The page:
(I've skipped a bit about bigotry - happy to engage that some other time if you want, or to let it go)

But relating it back to BF, I think most of the people on BF in general and SRP in particular aren't open to having their minds changed on many issues, they're here to engage in keyboard war, to puff up their own ego, score points the other side and gain likes from similarly-minded people. I'm sure I've been guilty of that many times.
Yes, we're certainly all guilty of it at times and I think that when dealing with 'text boxes' rather than people that it's easy to make the assumption that a person's mind is not open. This can happen simultaneously on both sides of a debate too. Another issue is that it takes time and patience to understand what another person is trying to say. Long posts take a while to write and a while to read, and some people really react negatively when you ask them to explain something (I had a recent experience of that here). That being said, I've had some good experiences too - this convo with you is one example of that. Same with CM86 and Evolved1 in several threads, and I felt I was about to head somewhere interesting with sdfc in the correspondence above but he hasn't returned yet. But:
That's interesting. I don't care anywhere near enough to do what you do, but I admire you for changing the way you choose to engage with it all.
Thanks for saying that. The truth is I am burning out a bit. I've found that I have had to block people whose posts I don't get any value from. Nearly all of those people are Trump worshipers or conspiracy theory nutters. I truly believe that it's possible to have productive conversations even with these people, and change their minds, but it just isn't going to happen in an online forum. So I block them, because their position on things is nearly 100% predictable, and there is almost no diversity in viewpoints among them.

Do you have any suggestions? I don't care about him all that much perhaps. I'd like to see him finally see the light and understand, but it won't make that much difference to my life in the end. There are billions of other people I can engage with if this issue becomes a dealbreaker. But it isn't.
The Impossible Conversations book might be a good starting point for some tips with this fellow.

I disagree with some of that. Everybody has the right to their views, but nobody has the right to a particular soapbox to broadcast their views on. I don't agree with violence to interrupt speech though. Tell me, if protesting is all well and good, why should protesting not involve interrupting a speech? Does everyone have the right to be listened to? If so, are people compelled to listen if someone wants to talk?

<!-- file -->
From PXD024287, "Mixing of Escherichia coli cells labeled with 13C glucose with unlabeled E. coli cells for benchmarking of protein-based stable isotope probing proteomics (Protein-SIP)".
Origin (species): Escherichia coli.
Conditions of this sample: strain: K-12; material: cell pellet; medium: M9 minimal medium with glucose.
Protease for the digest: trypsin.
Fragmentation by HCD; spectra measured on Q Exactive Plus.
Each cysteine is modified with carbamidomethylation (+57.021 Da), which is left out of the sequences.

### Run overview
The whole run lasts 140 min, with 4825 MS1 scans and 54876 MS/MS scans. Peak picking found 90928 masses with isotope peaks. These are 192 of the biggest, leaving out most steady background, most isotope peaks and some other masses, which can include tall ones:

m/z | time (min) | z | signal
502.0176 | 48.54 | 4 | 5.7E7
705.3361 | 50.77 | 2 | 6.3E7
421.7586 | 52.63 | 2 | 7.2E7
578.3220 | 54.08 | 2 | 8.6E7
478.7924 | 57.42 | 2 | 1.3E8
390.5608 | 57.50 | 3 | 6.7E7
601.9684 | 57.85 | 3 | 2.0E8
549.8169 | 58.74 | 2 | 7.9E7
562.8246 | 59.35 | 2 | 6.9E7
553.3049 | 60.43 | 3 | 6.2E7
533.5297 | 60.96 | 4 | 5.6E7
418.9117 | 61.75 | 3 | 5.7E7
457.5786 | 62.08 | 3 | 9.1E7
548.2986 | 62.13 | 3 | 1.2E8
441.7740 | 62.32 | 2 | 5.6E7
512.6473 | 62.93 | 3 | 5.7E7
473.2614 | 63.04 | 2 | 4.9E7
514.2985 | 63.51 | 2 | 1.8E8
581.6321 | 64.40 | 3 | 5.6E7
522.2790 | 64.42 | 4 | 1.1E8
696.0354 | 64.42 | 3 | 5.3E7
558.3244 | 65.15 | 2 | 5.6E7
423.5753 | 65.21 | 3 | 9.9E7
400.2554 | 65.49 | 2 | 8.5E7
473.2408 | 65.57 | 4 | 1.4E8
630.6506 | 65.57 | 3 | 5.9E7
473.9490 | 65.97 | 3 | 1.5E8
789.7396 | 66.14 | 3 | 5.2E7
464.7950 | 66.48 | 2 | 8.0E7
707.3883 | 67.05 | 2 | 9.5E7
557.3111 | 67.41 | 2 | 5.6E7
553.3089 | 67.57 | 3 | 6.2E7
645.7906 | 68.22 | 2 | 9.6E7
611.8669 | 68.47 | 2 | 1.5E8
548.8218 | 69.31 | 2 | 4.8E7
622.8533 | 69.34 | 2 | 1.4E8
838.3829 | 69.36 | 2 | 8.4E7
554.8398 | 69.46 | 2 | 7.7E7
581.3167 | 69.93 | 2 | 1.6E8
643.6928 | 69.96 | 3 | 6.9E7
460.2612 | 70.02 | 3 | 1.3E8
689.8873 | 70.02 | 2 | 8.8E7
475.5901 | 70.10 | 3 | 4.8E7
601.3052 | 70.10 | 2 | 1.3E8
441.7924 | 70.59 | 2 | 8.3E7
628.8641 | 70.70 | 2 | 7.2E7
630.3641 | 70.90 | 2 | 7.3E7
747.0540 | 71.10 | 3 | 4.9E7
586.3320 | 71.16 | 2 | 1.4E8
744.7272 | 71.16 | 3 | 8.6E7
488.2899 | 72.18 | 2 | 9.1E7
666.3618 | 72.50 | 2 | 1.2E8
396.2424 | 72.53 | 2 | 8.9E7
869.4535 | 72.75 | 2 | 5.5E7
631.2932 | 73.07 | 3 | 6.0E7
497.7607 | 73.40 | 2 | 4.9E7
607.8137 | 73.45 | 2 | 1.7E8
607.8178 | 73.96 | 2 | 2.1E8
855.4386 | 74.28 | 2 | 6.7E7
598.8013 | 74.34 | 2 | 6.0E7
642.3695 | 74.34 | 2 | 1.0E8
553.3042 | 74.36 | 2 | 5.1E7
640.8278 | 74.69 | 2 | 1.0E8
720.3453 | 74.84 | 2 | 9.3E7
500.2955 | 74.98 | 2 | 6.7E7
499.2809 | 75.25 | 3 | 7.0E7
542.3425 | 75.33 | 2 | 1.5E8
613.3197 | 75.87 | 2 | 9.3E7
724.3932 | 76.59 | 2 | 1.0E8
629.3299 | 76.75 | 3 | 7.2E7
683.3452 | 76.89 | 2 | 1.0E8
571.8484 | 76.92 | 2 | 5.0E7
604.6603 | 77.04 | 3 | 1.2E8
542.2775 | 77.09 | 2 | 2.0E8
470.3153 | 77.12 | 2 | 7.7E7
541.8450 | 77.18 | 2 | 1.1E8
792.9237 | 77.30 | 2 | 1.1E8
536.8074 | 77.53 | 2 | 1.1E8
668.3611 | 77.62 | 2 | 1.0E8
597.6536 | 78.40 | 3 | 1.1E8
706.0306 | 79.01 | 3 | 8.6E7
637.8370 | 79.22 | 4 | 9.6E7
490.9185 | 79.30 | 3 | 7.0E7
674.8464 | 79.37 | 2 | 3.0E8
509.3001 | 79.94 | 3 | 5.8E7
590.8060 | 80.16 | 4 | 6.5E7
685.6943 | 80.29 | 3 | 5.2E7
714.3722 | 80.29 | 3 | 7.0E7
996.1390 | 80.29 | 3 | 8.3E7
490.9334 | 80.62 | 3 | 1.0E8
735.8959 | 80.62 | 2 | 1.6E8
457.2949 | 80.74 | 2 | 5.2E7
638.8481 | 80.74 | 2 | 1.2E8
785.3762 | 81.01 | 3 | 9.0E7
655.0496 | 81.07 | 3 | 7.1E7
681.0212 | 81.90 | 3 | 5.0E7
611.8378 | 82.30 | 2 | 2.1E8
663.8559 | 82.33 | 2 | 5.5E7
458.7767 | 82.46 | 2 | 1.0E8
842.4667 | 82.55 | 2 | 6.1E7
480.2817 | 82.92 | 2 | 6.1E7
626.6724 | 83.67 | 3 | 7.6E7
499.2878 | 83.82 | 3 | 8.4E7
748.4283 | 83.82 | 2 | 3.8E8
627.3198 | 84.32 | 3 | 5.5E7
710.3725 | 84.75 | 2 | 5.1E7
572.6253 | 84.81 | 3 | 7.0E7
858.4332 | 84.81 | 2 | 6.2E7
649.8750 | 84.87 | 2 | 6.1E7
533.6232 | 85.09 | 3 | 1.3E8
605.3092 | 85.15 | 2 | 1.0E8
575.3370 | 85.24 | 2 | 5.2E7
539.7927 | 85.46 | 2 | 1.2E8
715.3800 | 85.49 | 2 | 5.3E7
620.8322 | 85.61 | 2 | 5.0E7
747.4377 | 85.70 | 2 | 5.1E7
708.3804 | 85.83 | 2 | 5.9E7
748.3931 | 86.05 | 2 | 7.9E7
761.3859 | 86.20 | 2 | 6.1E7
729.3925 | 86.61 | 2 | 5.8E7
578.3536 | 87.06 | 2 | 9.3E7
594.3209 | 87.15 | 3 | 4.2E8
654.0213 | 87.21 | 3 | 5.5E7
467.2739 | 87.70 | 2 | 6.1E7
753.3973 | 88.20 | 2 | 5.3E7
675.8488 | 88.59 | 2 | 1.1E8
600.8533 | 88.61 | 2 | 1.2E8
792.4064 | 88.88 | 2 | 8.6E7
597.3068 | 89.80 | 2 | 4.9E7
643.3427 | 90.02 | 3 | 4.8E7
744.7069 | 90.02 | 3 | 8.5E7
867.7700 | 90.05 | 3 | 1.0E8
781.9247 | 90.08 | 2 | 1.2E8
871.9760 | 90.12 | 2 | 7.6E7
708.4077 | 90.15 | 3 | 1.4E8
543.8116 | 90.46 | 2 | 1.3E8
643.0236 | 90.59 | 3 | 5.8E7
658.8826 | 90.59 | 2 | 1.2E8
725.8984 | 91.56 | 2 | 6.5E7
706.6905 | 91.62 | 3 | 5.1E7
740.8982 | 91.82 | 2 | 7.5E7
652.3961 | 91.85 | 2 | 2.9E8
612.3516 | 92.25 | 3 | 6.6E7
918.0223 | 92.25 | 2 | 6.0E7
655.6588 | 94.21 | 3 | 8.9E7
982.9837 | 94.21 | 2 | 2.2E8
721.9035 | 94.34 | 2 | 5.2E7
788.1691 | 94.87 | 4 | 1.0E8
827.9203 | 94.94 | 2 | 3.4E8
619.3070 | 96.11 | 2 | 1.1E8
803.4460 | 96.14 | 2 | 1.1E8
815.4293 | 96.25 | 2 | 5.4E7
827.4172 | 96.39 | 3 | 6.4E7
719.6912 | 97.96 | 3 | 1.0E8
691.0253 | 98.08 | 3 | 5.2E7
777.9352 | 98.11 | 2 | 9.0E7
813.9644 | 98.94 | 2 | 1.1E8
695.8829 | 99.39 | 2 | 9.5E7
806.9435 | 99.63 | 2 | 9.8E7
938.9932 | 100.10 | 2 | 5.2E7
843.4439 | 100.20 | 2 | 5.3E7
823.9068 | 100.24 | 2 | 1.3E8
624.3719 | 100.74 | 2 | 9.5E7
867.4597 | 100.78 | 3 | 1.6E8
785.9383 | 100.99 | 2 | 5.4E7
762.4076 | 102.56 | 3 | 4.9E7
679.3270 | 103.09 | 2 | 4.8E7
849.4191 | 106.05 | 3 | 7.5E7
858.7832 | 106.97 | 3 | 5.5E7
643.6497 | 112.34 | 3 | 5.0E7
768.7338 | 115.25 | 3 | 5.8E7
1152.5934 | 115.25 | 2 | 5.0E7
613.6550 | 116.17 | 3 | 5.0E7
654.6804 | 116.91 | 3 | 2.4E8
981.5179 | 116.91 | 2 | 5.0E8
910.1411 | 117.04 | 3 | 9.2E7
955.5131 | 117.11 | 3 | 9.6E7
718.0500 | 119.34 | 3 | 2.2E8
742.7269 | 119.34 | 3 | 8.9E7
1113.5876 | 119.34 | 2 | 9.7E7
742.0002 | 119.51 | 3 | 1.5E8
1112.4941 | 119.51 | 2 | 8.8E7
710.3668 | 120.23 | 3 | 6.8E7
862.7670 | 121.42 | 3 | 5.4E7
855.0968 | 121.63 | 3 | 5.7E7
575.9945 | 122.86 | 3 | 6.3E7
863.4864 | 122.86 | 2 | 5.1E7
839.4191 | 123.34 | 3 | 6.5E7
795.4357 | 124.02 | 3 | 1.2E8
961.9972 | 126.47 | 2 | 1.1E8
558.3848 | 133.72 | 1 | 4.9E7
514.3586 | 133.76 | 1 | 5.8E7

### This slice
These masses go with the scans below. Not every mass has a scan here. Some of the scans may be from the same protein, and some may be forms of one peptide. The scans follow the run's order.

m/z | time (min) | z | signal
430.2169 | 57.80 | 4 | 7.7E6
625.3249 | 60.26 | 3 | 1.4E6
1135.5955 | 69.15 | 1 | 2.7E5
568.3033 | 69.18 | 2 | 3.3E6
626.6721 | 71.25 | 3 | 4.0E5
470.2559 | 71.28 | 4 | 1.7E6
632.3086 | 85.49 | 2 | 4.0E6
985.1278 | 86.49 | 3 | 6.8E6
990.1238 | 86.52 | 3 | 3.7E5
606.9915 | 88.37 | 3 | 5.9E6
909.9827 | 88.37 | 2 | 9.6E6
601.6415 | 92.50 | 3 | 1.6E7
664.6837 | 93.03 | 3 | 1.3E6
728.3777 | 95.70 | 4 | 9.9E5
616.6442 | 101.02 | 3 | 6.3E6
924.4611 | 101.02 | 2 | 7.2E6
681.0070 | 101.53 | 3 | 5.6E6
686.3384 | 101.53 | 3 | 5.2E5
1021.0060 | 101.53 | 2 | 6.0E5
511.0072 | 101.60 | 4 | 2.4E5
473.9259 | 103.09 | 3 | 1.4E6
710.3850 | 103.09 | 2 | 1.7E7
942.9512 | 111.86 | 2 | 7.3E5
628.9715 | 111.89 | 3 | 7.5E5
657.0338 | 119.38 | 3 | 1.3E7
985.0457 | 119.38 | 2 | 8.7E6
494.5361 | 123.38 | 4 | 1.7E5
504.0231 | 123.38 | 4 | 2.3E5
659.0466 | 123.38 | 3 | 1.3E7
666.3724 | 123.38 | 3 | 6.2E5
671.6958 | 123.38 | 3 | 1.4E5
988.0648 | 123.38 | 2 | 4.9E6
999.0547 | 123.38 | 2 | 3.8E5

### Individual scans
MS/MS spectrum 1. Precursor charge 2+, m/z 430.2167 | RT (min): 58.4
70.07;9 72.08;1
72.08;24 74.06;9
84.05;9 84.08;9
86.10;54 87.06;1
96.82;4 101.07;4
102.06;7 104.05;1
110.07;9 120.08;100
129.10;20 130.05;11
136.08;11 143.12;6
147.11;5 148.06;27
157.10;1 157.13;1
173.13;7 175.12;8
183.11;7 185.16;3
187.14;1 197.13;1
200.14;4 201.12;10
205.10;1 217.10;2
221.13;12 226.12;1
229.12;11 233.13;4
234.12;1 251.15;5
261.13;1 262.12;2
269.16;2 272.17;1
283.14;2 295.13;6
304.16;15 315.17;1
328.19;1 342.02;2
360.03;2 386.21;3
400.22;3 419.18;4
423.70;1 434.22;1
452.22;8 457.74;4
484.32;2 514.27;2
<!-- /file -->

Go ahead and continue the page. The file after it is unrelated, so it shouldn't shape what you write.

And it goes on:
If someone is standing out on the street or any public space really, then I see no problem with interrupting them; that's how free speech works. If you want the right to be heard, then book a private room, invite an audience. I agree nobody has the inherent right to have an audience, but if someone has managed to assemble one in a private venue, then I don't think protesters should have the right to directly interfere with that. I am not sure whether we agree on that or not.

Should people never demand the sacking of someone for their views, ever? Suppose someone is in charge of children and publicly demands the legalisation of paedophilia, should there be demands for their sacking or not? The standard you walk past is the standard you accept, and there are certain things people should refuse to walk past. Perhaps we differ on the idea of "free speech", to me it means the ability to speak without facing criminal prosecution for your views. It doesn't apply to defamation, calls to violence or faking an emergency. And it certainly doesn't mean freedom from consequences. So I don't see sacking campaigns as a suppression of free speech, it's simply a demand for there to be consequences.
With your paedophile example, I would certainly like to see an investigation into the situation at a minimum. There is a clear association between the views espoused and the person's ability to perform their job safely. I am far less comfortable with situations where the connection between the two is less clear. E.g., Israel Folau's comments about homosexuality. I don't endorse his views at all. Frankly, he sounds to me like someone who copped a few too many knocks on the head. I am not sure though I understand how his views about homosexuality have anything to do with his role as a professional rugby player. This is usually the point where vague concepts such as diversity, inclusiveness, 'our values', culture, and so forth are brought up. These are all taken as valid reasons for organisations (i.e., groups with societal power) to instigate 'consequences' for expression of free speech. This is fine when those values happen to match your own, but things can change on that front very quickly. That is why I am very uncomfortable; it's essentially a version of authoritarianism.

May I ask, do you think it was appropriate that Bo Winegard was fired from his university? I know we don't have all the details, but let's assume for the sake of keeping things simple that it was because of his ideological views and choices of research topics (indeed, it would be hard to justify from his research productivity and student ratings). Some details:

Is the sort of behaviour he describes in this Tweet appropriate?


BTW - he ain't a particular hero of mine, but just an example of what I am afraid of. There are more.
 

Remove this Banner Ad

Remove this Banner Ad